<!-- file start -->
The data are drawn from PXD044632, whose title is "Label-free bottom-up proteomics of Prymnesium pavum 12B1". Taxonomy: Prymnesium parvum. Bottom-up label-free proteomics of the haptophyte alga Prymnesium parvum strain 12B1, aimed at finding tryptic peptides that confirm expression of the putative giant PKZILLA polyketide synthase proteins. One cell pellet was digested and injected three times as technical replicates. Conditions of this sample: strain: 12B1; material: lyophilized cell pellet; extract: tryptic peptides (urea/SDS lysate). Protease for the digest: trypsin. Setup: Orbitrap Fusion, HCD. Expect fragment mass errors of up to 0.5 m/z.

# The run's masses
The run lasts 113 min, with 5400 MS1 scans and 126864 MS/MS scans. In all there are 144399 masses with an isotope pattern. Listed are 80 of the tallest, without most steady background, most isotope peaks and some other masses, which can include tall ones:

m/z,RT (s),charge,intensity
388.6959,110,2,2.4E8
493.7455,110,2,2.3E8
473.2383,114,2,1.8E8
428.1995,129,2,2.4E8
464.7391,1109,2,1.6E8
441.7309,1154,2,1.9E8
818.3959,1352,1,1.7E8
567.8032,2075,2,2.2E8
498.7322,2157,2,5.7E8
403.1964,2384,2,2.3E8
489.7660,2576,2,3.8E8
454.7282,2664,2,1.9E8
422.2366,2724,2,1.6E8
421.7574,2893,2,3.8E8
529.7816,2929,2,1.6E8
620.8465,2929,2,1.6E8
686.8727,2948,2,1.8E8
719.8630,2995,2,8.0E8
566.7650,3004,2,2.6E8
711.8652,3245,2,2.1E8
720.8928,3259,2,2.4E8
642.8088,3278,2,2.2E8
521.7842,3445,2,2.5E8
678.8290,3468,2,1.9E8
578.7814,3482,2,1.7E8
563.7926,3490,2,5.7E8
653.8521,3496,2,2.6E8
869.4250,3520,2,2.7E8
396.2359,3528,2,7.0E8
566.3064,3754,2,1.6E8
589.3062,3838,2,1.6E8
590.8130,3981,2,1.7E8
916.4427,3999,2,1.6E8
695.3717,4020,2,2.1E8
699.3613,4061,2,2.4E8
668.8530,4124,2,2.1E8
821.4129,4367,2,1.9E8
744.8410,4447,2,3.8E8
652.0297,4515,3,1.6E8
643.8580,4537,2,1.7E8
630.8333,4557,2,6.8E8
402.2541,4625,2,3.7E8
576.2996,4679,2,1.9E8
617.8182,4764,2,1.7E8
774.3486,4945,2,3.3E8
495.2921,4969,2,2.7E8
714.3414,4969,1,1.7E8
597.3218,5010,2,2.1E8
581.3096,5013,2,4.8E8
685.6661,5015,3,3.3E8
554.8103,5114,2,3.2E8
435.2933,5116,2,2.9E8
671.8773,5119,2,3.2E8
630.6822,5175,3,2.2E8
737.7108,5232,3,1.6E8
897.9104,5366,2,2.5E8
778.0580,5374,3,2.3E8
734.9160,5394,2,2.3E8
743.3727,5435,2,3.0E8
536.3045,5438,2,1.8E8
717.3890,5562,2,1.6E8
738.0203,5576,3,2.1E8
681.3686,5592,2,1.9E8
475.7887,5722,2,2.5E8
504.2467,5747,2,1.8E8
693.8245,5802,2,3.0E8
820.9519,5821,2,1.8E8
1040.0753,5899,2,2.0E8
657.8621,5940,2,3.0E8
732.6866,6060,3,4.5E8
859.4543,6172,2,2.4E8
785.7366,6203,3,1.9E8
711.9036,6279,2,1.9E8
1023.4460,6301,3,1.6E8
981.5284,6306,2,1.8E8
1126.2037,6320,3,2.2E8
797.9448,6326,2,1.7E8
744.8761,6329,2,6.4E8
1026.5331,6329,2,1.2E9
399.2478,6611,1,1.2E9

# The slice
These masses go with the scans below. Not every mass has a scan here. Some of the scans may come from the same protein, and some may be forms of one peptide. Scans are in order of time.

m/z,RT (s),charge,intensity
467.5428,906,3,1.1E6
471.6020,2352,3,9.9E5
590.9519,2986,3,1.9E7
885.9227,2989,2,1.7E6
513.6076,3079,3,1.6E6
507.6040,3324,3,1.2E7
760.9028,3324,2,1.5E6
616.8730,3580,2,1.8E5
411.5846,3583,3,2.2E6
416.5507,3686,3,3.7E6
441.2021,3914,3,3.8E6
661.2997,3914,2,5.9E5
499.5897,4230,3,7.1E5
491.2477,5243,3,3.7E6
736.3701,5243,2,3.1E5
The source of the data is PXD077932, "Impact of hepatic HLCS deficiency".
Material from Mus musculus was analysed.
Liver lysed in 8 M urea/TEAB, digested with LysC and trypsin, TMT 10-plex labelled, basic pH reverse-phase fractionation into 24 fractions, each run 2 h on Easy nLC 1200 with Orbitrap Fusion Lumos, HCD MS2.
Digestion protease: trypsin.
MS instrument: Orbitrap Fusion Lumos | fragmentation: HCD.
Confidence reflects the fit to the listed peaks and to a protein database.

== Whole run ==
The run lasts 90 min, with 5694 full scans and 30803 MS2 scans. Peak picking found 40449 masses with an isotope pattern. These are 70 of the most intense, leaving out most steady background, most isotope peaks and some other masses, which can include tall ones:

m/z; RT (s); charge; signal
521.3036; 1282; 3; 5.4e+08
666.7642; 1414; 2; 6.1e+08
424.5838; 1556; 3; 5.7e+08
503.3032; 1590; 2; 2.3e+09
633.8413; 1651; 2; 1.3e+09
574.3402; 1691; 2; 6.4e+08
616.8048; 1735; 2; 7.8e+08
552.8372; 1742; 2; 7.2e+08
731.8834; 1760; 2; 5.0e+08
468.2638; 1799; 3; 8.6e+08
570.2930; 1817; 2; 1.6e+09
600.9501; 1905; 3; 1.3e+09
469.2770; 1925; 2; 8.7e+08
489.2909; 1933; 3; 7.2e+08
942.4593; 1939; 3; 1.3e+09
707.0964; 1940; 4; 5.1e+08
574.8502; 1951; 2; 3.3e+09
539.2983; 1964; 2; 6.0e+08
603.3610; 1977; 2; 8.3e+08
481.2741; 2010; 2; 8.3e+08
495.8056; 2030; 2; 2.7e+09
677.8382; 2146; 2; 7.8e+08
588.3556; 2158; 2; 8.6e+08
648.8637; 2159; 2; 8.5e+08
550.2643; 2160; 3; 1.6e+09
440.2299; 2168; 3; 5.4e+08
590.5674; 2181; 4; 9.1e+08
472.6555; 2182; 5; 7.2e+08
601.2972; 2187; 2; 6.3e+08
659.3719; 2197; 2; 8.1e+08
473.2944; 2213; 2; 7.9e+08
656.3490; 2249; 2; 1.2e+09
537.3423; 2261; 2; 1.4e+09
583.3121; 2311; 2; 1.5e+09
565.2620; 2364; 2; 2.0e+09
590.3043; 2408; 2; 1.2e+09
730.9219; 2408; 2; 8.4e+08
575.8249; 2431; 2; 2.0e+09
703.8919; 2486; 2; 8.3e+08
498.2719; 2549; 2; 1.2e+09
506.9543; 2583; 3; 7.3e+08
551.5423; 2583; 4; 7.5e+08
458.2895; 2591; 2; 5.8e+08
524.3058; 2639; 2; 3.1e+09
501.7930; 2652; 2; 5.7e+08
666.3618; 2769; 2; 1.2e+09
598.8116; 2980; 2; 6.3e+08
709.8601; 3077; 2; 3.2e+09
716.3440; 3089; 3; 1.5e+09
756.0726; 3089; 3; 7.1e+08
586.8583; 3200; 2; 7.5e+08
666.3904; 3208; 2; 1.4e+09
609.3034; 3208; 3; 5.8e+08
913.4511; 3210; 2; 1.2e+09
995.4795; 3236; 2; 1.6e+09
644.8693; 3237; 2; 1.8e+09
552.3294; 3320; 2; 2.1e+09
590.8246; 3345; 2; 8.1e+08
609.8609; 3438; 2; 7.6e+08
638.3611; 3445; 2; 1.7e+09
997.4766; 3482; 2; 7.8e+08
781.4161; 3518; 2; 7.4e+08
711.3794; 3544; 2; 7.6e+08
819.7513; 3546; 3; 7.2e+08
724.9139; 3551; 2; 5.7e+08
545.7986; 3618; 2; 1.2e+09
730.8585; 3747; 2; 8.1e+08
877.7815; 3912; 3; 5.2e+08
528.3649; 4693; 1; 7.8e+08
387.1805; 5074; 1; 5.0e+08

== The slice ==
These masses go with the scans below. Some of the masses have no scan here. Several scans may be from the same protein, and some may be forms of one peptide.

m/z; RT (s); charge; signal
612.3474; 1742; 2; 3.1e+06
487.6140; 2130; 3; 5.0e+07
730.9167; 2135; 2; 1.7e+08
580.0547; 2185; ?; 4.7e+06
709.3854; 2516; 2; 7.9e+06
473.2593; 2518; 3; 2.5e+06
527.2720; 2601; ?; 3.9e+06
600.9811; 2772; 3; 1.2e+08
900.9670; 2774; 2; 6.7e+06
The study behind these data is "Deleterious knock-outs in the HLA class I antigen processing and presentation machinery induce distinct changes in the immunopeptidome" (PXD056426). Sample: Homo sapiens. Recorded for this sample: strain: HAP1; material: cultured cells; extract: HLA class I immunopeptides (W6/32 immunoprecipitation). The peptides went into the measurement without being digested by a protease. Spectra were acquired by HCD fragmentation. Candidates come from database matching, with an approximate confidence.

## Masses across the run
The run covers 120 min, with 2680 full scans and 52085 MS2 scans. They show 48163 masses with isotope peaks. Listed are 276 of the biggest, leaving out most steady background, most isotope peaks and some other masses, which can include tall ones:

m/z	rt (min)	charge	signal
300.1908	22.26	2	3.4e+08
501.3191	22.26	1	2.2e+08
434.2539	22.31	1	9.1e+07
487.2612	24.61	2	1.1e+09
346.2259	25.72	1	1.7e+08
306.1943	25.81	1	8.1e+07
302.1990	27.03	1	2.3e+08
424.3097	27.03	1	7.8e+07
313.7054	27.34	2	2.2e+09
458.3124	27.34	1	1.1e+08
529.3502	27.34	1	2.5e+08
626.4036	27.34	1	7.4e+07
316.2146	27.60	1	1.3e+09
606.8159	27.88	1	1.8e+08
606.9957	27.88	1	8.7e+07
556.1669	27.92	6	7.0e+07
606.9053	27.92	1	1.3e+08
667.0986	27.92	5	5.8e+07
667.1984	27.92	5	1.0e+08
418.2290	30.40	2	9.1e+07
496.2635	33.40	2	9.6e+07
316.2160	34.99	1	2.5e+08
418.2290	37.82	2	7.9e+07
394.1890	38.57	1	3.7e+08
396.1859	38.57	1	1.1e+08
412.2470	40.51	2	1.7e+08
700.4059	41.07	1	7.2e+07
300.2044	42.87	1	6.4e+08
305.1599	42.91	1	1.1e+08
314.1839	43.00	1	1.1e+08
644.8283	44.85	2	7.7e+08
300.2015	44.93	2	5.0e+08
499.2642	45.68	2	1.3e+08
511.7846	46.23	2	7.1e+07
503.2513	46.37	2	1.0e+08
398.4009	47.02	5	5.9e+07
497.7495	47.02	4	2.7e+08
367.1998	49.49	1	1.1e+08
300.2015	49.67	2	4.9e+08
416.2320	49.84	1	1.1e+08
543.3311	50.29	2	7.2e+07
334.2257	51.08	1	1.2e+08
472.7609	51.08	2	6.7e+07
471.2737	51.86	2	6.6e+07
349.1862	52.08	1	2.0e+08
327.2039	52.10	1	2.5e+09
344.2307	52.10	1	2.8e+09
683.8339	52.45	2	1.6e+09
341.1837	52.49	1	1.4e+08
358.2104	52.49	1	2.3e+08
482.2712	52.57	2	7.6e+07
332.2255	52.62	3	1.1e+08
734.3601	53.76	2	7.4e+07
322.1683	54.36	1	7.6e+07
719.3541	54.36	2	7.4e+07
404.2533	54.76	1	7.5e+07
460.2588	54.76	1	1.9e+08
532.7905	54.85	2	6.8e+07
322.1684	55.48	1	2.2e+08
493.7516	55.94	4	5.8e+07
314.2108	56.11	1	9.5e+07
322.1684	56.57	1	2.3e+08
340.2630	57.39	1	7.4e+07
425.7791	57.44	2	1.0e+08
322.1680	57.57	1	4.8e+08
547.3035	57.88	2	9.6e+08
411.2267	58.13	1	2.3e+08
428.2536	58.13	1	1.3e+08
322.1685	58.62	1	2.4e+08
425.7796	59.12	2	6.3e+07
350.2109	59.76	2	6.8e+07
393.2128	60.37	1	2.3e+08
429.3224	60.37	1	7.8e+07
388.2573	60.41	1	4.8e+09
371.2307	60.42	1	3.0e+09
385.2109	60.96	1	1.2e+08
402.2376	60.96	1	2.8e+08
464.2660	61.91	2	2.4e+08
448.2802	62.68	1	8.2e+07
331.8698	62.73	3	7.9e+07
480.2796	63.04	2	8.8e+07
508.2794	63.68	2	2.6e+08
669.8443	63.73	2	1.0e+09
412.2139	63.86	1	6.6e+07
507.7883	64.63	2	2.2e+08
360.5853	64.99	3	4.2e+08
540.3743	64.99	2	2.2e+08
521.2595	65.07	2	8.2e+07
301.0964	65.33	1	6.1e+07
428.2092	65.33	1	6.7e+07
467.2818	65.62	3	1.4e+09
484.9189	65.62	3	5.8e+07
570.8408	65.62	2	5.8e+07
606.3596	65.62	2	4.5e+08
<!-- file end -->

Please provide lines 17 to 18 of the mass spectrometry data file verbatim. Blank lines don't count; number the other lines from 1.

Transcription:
422.2366,2724,2,1.6E8
421.7574,2893,2,3.8E8